The LDS church teaches that marriages in the Temple are for time and all eternity, that the family unit, when joined by this rite, can—assuming a whole lot of things I am not going to get into in this post— exist beyond the grave and into heaven. Weddings in local churches do not qualify for this, only Temple weddings; however if you are married outside a Temple, the marriage can be “sealed” inside one and will have the same effect.
The LDS focus on family—and it is a strong focus—is at least partly attributed to this belief.
Most Christians do not believe that marriage exists after we die:
Romans 7:2—For a married woman is bound by law to her husband while he lives, but if her husband dies she is released from the law of marriage.
Matthew 22:30—For in the resurrection they neither marry nor are given in marriage, but are like angels in heaven.
For LDS, achieving the highest degree of glory in the Celestial Kingdom means that eventually the LDS family, consisting of one male and one or more females will create spirit children to populate the world(s) over which they will be sovereign as our God is sovereign over the Earth.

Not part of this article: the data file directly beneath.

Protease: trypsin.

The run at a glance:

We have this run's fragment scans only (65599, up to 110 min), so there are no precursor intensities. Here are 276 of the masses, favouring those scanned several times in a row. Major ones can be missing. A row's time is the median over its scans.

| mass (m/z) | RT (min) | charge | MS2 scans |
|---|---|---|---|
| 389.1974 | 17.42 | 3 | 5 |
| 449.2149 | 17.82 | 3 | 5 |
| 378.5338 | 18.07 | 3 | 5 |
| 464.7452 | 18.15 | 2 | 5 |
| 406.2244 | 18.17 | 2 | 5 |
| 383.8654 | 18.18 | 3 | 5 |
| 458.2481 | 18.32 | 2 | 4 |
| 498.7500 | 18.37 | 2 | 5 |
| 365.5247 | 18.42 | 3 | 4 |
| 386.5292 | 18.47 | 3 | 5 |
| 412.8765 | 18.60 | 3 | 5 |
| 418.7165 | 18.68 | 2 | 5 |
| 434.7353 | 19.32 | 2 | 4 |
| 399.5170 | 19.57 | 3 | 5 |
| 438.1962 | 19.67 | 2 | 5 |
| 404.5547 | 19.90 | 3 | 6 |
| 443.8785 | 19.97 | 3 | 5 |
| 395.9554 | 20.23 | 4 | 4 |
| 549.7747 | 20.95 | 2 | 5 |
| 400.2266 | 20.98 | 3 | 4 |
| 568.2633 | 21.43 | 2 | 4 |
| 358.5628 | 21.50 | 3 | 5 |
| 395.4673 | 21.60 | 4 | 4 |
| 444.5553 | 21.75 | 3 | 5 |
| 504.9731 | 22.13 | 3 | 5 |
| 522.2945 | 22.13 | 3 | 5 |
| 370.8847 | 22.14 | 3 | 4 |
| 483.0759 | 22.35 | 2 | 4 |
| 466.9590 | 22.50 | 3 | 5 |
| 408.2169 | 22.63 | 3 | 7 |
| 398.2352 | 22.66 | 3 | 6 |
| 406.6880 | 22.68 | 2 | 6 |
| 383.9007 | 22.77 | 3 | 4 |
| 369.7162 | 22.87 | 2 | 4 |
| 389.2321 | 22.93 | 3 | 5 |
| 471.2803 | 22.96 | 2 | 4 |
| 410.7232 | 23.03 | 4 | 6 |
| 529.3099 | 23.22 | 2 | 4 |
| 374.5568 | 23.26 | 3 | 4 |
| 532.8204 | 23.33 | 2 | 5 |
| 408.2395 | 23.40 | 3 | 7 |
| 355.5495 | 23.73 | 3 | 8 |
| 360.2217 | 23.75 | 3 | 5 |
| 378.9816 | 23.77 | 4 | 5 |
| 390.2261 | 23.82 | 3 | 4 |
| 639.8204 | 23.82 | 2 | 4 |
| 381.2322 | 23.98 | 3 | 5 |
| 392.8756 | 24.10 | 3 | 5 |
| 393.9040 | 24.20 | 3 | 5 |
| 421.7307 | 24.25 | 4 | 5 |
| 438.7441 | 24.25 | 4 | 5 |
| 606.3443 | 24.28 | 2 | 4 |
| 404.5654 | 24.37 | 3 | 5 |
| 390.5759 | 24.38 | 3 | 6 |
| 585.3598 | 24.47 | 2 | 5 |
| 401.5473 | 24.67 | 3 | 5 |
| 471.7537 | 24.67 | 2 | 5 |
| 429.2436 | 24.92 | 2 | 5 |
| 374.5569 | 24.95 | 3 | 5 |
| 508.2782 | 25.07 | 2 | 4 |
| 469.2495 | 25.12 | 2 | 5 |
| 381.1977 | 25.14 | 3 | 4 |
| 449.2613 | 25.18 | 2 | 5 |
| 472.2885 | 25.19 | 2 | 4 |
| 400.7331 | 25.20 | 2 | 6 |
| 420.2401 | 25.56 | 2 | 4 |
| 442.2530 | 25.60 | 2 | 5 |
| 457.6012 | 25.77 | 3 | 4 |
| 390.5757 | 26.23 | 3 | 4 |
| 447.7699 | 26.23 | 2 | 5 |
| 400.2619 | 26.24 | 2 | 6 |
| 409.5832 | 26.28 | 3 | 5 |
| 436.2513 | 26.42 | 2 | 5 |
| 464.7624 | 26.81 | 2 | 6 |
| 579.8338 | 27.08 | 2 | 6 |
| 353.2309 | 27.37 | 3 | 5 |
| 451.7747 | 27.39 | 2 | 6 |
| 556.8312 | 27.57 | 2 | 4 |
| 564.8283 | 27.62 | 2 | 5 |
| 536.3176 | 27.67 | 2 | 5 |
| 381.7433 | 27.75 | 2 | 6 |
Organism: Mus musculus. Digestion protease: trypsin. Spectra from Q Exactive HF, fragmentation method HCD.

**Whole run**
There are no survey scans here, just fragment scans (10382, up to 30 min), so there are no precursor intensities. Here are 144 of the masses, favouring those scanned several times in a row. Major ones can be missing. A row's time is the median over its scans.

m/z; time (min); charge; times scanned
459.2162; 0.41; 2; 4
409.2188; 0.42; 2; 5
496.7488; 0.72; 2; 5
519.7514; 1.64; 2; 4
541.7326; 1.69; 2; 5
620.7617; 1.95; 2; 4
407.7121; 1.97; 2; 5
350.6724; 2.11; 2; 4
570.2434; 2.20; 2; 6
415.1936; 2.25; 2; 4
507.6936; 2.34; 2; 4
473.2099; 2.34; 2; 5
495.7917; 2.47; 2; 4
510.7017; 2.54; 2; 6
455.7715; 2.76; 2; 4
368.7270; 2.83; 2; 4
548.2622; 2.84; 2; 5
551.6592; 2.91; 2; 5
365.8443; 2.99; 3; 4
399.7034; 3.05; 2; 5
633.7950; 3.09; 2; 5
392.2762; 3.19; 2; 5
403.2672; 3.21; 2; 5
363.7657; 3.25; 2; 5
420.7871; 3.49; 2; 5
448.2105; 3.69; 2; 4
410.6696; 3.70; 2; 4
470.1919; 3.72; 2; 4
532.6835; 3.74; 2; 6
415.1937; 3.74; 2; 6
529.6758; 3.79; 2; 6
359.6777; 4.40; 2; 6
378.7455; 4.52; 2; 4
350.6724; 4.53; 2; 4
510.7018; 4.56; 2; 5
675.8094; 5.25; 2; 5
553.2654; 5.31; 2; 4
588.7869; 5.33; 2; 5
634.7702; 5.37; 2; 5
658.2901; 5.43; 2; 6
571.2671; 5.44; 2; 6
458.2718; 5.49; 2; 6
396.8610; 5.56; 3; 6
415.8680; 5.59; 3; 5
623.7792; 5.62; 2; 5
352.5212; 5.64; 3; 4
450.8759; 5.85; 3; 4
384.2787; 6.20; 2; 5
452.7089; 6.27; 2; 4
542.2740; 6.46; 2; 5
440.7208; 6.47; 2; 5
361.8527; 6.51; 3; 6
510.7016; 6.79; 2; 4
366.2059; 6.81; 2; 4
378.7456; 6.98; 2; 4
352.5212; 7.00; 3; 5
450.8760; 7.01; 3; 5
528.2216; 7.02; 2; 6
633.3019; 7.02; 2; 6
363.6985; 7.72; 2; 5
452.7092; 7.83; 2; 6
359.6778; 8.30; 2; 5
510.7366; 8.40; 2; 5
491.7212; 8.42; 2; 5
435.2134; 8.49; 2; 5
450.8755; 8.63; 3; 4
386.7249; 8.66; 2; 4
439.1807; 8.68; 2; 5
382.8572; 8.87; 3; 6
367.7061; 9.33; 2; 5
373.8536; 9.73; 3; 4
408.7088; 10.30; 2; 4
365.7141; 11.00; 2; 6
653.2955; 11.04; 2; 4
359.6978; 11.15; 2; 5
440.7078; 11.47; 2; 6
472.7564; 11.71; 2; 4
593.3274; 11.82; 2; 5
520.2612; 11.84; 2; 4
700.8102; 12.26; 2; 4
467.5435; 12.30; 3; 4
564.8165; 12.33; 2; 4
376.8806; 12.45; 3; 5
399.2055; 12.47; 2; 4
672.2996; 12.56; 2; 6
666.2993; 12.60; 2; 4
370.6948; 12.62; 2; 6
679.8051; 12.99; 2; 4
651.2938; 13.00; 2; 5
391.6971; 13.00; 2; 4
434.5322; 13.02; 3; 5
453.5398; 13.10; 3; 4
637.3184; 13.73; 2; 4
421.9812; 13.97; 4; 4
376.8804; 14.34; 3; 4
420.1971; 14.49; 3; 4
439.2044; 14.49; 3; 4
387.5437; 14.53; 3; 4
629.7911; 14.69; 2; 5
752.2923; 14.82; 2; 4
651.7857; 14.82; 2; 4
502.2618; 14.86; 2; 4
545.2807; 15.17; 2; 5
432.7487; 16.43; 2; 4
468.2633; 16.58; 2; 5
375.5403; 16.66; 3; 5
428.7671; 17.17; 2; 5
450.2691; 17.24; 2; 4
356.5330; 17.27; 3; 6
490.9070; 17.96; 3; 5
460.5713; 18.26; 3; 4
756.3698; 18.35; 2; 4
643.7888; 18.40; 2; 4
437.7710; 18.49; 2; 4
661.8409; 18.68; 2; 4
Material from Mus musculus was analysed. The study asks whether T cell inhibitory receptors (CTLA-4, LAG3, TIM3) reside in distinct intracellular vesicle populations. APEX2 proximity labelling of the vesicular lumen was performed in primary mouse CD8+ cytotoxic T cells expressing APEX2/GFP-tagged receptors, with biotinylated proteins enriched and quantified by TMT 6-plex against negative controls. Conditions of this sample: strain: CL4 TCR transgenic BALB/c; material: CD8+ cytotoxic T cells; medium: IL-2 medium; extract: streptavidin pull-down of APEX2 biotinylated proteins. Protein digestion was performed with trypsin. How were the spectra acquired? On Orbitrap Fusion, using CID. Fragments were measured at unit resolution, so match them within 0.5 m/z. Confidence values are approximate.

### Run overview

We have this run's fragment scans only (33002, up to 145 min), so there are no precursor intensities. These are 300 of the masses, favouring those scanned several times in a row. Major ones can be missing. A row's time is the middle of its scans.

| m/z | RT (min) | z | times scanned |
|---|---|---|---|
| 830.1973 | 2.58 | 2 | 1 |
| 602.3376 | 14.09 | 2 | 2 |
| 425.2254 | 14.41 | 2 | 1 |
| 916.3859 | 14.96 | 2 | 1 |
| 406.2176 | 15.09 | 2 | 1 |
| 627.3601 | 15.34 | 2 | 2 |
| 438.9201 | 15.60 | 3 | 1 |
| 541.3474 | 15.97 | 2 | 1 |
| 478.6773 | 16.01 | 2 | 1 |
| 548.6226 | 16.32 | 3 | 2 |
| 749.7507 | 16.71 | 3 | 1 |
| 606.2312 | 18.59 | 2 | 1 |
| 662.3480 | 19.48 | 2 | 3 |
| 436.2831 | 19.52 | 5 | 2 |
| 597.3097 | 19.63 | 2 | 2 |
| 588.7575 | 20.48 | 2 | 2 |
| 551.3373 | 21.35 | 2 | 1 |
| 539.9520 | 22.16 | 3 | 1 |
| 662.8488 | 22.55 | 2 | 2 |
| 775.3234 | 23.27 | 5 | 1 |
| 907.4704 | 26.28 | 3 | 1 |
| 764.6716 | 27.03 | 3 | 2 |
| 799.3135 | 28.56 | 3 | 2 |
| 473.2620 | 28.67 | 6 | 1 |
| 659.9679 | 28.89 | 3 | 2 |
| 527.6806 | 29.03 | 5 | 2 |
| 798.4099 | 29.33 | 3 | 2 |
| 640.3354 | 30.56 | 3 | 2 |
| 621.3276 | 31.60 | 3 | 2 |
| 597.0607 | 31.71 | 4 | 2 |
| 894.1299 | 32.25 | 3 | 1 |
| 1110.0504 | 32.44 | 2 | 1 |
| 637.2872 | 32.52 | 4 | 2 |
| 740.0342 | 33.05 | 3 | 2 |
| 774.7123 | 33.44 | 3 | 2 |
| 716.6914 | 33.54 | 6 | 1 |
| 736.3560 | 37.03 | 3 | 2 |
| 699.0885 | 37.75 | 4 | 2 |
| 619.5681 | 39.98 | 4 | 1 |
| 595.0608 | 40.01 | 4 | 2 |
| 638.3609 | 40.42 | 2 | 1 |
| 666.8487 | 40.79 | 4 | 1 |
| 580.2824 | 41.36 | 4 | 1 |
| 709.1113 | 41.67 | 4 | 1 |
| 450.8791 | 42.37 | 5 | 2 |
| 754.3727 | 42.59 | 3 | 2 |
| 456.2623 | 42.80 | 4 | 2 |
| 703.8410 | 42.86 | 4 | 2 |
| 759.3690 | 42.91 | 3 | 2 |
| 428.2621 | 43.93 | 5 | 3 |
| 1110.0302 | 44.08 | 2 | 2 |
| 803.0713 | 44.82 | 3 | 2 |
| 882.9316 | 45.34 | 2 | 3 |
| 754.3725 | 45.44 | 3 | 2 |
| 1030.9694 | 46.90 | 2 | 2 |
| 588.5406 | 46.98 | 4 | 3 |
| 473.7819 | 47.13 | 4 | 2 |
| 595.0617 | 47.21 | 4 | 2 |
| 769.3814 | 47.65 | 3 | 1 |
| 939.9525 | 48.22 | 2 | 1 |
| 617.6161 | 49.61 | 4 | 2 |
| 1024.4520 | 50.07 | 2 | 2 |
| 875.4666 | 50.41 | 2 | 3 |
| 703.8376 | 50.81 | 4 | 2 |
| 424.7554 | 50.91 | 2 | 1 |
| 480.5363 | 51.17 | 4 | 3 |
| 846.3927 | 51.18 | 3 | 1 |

This happens in the normal and ordinary human fashion: sex with wives throughout eternity. So, to fulfill their potential and remain consistent with the church’s teaching, the devout LDS person cannot accept that marriage can be anything other than between a man and a woman because that is what is required to generate children.
This is all well and fine, Mr. Romney can believe whatever he chooses, and those beliefs do not qualify or disqualify his ability to hold office.
What does matter is how his religious beliefs will affect his actions should he become President. It is proper in my mind to hold different views: Bill Clinton said he did not support abortion personally but that he was not going to tell others what to do.
It is precisely this fear that caused Kennedy problems. He had to convince voters he would not be the puppet of the Pope when he became President.
It would make sense for Mitt Romney to state publicly that when it comes to matters of governing and laws, he would not be swayed by the Presidency of the LDS Church but would act in his role as the secular President. Pray, yes. Ask for guidance, of course. But in the end, decide based on the duties and requirements of the office and the Constitution, not the Bible, the Book of Mormon, the Koran, or any other religious book.
We have the right to ask this type of question and we should demand he answer.
I wonder if he will.